The Wall Street Journal
reported. The Fed bought $2.5 billion of Thursday's 10-year auction, its highest amount since at least 1988, according to Tony Crescenzi, chief bond market strategist at Miller Tabak and a
"That might be evidence foreign central banks participated. The problem is, nearly all of the money
represents a rollover of the Fed's own money, not new purchases," Crescenzi said. "I don't think there was any effort to prop up the
Treasury market. Not by any means."
Others will no doubt disagree with that assessment. Still, there are two ways to view such conspiracy theories. One, government efforts to artificially prop up any financial markets almost inevitably fail. Two, market participants who believe such efforts are occurring can either fight them (usually a bad bet in the short run) or try to profit from them by piggybacking.
That said, "Central bankers are not passive traders, and
where they participated probably wanted to take advantage of signals there might be stability" in the Treasury market, Crescenzi said. These signals include a narrowing of swap spreads in the past week after a huge spike and the abatement of heavy selling pressure in mortgage-backed securities since Tuesday.
In other words, maybe central bankers bought the auction because they thought it represented good value, a notion that dovetails with the view of other fixed-income participants.
"I don't think Treasuries at these levels are a bad investment," said Michael Lewitt, president of Harch Capital Management, a Boca Raton, Fla.-based hedge fund with about $500 million in (mainly) fixed-income assets. "It's generally a low-inflation world, and a 4.25% to 4.50% 10-year yield is not horrendous, especially in a nontaxable account. You'll comfortably beat inflation."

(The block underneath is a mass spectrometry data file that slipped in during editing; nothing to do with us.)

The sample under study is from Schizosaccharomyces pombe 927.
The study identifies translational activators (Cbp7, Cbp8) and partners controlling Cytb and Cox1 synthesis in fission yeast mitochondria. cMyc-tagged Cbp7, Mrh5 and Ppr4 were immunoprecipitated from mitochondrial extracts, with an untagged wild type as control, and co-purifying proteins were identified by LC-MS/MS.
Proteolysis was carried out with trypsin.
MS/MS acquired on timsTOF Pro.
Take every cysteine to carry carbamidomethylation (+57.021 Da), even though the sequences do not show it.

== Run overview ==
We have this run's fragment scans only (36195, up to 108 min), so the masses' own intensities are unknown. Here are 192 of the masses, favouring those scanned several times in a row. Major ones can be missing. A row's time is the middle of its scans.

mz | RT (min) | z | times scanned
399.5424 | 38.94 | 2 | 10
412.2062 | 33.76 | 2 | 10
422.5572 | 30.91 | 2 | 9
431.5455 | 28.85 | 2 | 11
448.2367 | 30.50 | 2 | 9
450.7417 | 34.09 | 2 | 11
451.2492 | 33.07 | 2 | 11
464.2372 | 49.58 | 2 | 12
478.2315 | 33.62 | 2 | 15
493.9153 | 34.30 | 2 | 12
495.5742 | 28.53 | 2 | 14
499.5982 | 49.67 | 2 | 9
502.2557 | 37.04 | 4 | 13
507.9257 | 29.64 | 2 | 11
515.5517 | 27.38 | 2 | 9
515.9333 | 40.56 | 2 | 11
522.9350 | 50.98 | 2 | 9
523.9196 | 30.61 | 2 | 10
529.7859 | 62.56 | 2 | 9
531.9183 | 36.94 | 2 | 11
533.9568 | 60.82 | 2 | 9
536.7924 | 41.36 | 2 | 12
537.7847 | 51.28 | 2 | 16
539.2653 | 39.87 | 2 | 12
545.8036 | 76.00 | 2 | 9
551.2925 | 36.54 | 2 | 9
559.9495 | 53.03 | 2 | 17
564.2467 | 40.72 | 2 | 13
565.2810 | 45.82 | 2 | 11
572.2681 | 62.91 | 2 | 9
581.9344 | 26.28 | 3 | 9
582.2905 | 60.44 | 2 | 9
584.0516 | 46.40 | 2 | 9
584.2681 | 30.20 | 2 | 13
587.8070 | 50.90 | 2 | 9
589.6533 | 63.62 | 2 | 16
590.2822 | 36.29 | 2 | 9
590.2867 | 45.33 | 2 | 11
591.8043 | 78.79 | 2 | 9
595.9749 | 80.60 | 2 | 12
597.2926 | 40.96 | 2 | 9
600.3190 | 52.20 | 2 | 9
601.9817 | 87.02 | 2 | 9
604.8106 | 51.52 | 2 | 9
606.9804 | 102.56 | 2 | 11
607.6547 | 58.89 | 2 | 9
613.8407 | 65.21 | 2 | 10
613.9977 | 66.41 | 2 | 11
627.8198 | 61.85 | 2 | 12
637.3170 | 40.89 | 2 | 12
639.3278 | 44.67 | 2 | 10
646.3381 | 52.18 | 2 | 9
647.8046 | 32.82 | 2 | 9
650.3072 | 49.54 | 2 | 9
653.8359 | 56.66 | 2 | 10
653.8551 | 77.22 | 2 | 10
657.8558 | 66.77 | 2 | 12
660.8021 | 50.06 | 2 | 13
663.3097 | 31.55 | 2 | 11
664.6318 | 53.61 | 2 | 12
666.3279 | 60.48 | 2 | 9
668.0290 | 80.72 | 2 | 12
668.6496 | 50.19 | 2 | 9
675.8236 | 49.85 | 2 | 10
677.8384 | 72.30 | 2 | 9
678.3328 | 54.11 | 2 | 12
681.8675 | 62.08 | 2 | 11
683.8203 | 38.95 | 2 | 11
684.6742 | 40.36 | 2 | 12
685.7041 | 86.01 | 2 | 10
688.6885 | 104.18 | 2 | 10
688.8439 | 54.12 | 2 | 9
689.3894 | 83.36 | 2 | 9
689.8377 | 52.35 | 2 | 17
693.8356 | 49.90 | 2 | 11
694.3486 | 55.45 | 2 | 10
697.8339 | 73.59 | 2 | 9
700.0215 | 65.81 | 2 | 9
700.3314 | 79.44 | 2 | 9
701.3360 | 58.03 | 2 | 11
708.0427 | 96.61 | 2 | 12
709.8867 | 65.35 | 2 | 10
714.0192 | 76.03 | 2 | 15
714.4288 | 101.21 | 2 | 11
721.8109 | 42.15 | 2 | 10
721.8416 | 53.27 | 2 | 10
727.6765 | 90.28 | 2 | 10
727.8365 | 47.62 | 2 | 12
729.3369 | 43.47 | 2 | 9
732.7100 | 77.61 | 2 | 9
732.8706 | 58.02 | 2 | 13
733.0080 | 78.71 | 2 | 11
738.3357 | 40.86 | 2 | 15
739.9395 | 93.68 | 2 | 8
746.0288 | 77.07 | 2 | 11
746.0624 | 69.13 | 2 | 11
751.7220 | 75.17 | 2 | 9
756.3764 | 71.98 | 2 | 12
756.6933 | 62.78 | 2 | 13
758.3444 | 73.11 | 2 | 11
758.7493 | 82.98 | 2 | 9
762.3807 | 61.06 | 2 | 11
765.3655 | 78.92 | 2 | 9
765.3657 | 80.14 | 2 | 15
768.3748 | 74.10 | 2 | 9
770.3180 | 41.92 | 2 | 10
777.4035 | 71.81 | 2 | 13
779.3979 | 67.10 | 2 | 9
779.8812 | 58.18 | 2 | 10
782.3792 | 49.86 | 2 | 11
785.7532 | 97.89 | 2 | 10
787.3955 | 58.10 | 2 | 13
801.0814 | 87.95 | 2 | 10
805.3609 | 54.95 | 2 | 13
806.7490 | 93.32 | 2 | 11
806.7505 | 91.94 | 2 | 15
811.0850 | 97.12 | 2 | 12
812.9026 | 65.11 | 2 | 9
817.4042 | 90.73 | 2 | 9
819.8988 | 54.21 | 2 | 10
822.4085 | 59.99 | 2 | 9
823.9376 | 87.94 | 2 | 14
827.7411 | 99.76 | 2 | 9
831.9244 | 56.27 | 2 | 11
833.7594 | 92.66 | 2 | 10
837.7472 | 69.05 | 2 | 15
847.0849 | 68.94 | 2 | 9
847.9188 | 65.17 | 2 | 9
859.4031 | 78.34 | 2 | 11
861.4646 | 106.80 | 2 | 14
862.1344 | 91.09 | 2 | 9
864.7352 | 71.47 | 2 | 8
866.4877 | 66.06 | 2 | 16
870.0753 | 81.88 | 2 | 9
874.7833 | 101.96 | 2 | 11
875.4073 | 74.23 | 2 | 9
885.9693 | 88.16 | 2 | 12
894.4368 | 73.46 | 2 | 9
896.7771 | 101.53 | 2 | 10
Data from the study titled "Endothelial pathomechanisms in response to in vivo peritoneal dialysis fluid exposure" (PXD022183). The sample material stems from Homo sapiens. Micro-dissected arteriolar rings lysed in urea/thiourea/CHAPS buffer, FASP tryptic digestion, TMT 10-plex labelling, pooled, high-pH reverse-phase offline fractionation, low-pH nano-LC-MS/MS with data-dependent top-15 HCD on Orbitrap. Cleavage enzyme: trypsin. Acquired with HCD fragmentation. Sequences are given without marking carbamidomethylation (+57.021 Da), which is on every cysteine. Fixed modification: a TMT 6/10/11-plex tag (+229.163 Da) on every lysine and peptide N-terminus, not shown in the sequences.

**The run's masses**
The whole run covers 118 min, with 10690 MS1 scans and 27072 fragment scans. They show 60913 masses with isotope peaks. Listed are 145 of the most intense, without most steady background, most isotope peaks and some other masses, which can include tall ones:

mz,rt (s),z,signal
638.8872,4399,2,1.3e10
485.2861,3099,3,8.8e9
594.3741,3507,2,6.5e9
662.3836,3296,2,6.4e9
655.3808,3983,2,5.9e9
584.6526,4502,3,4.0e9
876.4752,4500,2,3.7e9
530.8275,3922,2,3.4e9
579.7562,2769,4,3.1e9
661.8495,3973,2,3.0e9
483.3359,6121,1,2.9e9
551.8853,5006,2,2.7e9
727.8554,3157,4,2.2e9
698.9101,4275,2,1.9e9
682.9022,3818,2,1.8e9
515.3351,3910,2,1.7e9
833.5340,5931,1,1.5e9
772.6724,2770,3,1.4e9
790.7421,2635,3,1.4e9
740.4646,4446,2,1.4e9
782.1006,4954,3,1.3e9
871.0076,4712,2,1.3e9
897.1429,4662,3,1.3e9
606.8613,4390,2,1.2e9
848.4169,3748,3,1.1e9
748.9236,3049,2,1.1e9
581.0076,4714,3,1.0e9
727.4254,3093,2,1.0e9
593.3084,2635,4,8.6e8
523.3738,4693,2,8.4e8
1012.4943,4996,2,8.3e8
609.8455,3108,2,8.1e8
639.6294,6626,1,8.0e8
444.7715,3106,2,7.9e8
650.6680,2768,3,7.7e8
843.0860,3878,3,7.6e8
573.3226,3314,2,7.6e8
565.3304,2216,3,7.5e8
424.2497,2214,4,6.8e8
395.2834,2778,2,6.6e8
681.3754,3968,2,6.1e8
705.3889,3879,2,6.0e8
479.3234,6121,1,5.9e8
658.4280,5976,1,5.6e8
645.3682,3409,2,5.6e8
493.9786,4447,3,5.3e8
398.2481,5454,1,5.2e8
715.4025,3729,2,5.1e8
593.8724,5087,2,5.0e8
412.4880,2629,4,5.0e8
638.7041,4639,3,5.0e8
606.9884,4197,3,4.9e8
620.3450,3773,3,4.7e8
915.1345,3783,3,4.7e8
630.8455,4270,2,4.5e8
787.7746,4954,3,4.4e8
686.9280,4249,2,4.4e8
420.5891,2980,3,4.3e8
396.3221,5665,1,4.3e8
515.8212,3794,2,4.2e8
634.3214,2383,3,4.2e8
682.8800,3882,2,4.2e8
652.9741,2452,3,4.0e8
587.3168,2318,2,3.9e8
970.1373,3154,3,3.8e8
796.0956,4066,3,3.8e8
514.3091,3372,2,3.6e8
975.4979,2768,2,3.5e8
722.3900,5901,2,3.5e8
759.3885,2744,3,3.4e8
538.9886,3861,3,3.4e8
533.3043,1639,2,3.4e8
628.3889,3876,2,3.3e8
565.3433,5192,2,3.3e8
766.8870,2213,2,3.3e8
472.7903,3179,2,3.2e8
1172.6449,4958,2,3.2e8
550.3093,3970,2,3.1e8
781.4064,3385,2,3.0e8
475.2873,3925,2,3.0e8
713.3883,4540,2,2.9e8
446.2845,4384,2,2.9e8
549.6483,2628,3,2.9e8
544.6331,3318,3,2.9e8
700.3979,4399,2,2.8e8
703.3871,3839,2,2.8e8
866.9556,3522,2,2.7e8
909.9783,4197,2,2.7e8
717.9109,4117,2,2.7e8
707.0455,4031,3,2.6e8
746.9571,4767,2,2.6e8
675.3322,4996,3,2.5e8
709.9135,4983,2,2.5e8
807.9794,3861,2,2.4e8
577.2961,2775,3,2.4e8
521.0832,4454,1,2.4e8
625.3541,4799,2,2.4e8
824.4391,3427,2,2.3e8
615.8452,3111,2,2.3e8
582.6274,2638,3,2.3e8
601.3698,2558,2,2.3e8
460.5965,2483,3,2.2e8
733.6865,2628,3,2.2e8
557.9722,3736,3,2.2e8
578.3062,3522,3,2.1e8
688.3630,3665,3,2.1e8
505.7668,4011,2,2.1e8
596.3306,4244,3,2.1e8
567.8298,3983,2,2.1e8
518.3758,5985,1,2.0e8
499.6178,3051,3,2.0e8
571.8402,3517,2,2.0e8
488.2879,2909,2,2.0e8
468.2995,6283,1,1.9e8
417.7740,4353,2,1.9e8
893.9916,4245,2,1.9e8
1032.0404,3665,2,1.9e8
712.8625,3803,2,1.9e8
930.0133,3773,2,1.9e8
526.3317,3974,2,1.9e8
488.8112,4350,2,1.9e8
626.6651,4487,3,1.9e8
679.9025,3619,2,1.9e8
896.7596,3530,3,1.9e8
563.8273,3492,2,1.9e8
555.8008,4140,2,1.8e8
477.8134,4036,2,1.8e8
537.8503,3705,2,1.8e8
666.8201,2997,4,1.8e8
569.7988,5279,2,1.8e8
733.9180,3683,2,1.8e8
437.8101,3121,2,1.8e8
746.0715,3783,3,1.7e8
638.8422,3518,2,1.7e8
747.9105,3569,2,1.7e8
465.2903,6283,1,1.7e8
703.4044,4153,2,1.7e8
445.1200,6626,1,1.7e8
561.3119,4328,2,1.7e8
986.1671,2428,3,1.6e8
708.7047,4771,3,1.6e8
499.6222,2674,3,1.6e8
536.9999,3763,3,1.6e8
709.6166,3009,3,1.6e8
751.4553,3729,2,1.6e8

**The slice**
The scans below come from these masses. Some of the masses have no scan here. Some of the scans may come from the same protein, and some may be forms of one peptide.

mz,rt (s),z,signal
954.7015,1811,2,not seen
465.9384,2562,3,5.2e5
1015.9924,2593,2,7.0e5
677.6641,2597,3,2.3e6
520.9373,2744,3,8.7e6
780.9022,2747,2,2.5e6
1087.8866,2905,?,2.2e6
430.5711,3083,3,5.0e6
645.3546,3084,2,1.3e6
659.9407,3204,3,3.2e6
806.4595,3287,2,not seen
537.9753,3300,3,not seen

Lewitt, whose main fund was up 12% in the first half of 2003 before falling 70 basis points in July (relatively modest given the broader carnage in Treasuries), sees inflation in financial assets but not many other places. He noted that capacity utilization remains near a 20-year low, undermining hopes for a robust rebound in capital spending. "I don't think
businesses are still cutting, but they're not rushing out to spend money," he said. "If they are spending, it'll be in China and India," echoing a story here about
Limited capital spending will keep a lid on both economic growth and the labor market, Lewitt said, despite the aforementioned improvements in jobless claims data.
"The U.S. economy is not dramatically better than six weeks ago," the hedge fund manager declared. "What changed was the psychology of the Fed downplaying deflation talk."
Again, reasonable people might disagree with that assessment. The point is that Lewitt is bullish on bonds because of a view the economy isn't going to roar and that the recent Treasury selloff created opportunity. It's quite possible he's not alone in the inclination.
Meanwhile, the heightened attention given Treasuries lately was perhaps a contrarian signal that their recent tumult was ending, at least for the time being. If so, that should provide a salve to what's recently been ailing stocks.
Aaron L. Task writes daily for TheStreet.com. In keeping with TSC's editorial policy, he doesn't own or short individual stocks, although he owns stock in TheStreet.com. He also doesn't invest in hedge funds or other private investment partnerships. He invites you to send your feedback to
Aaron L. Task.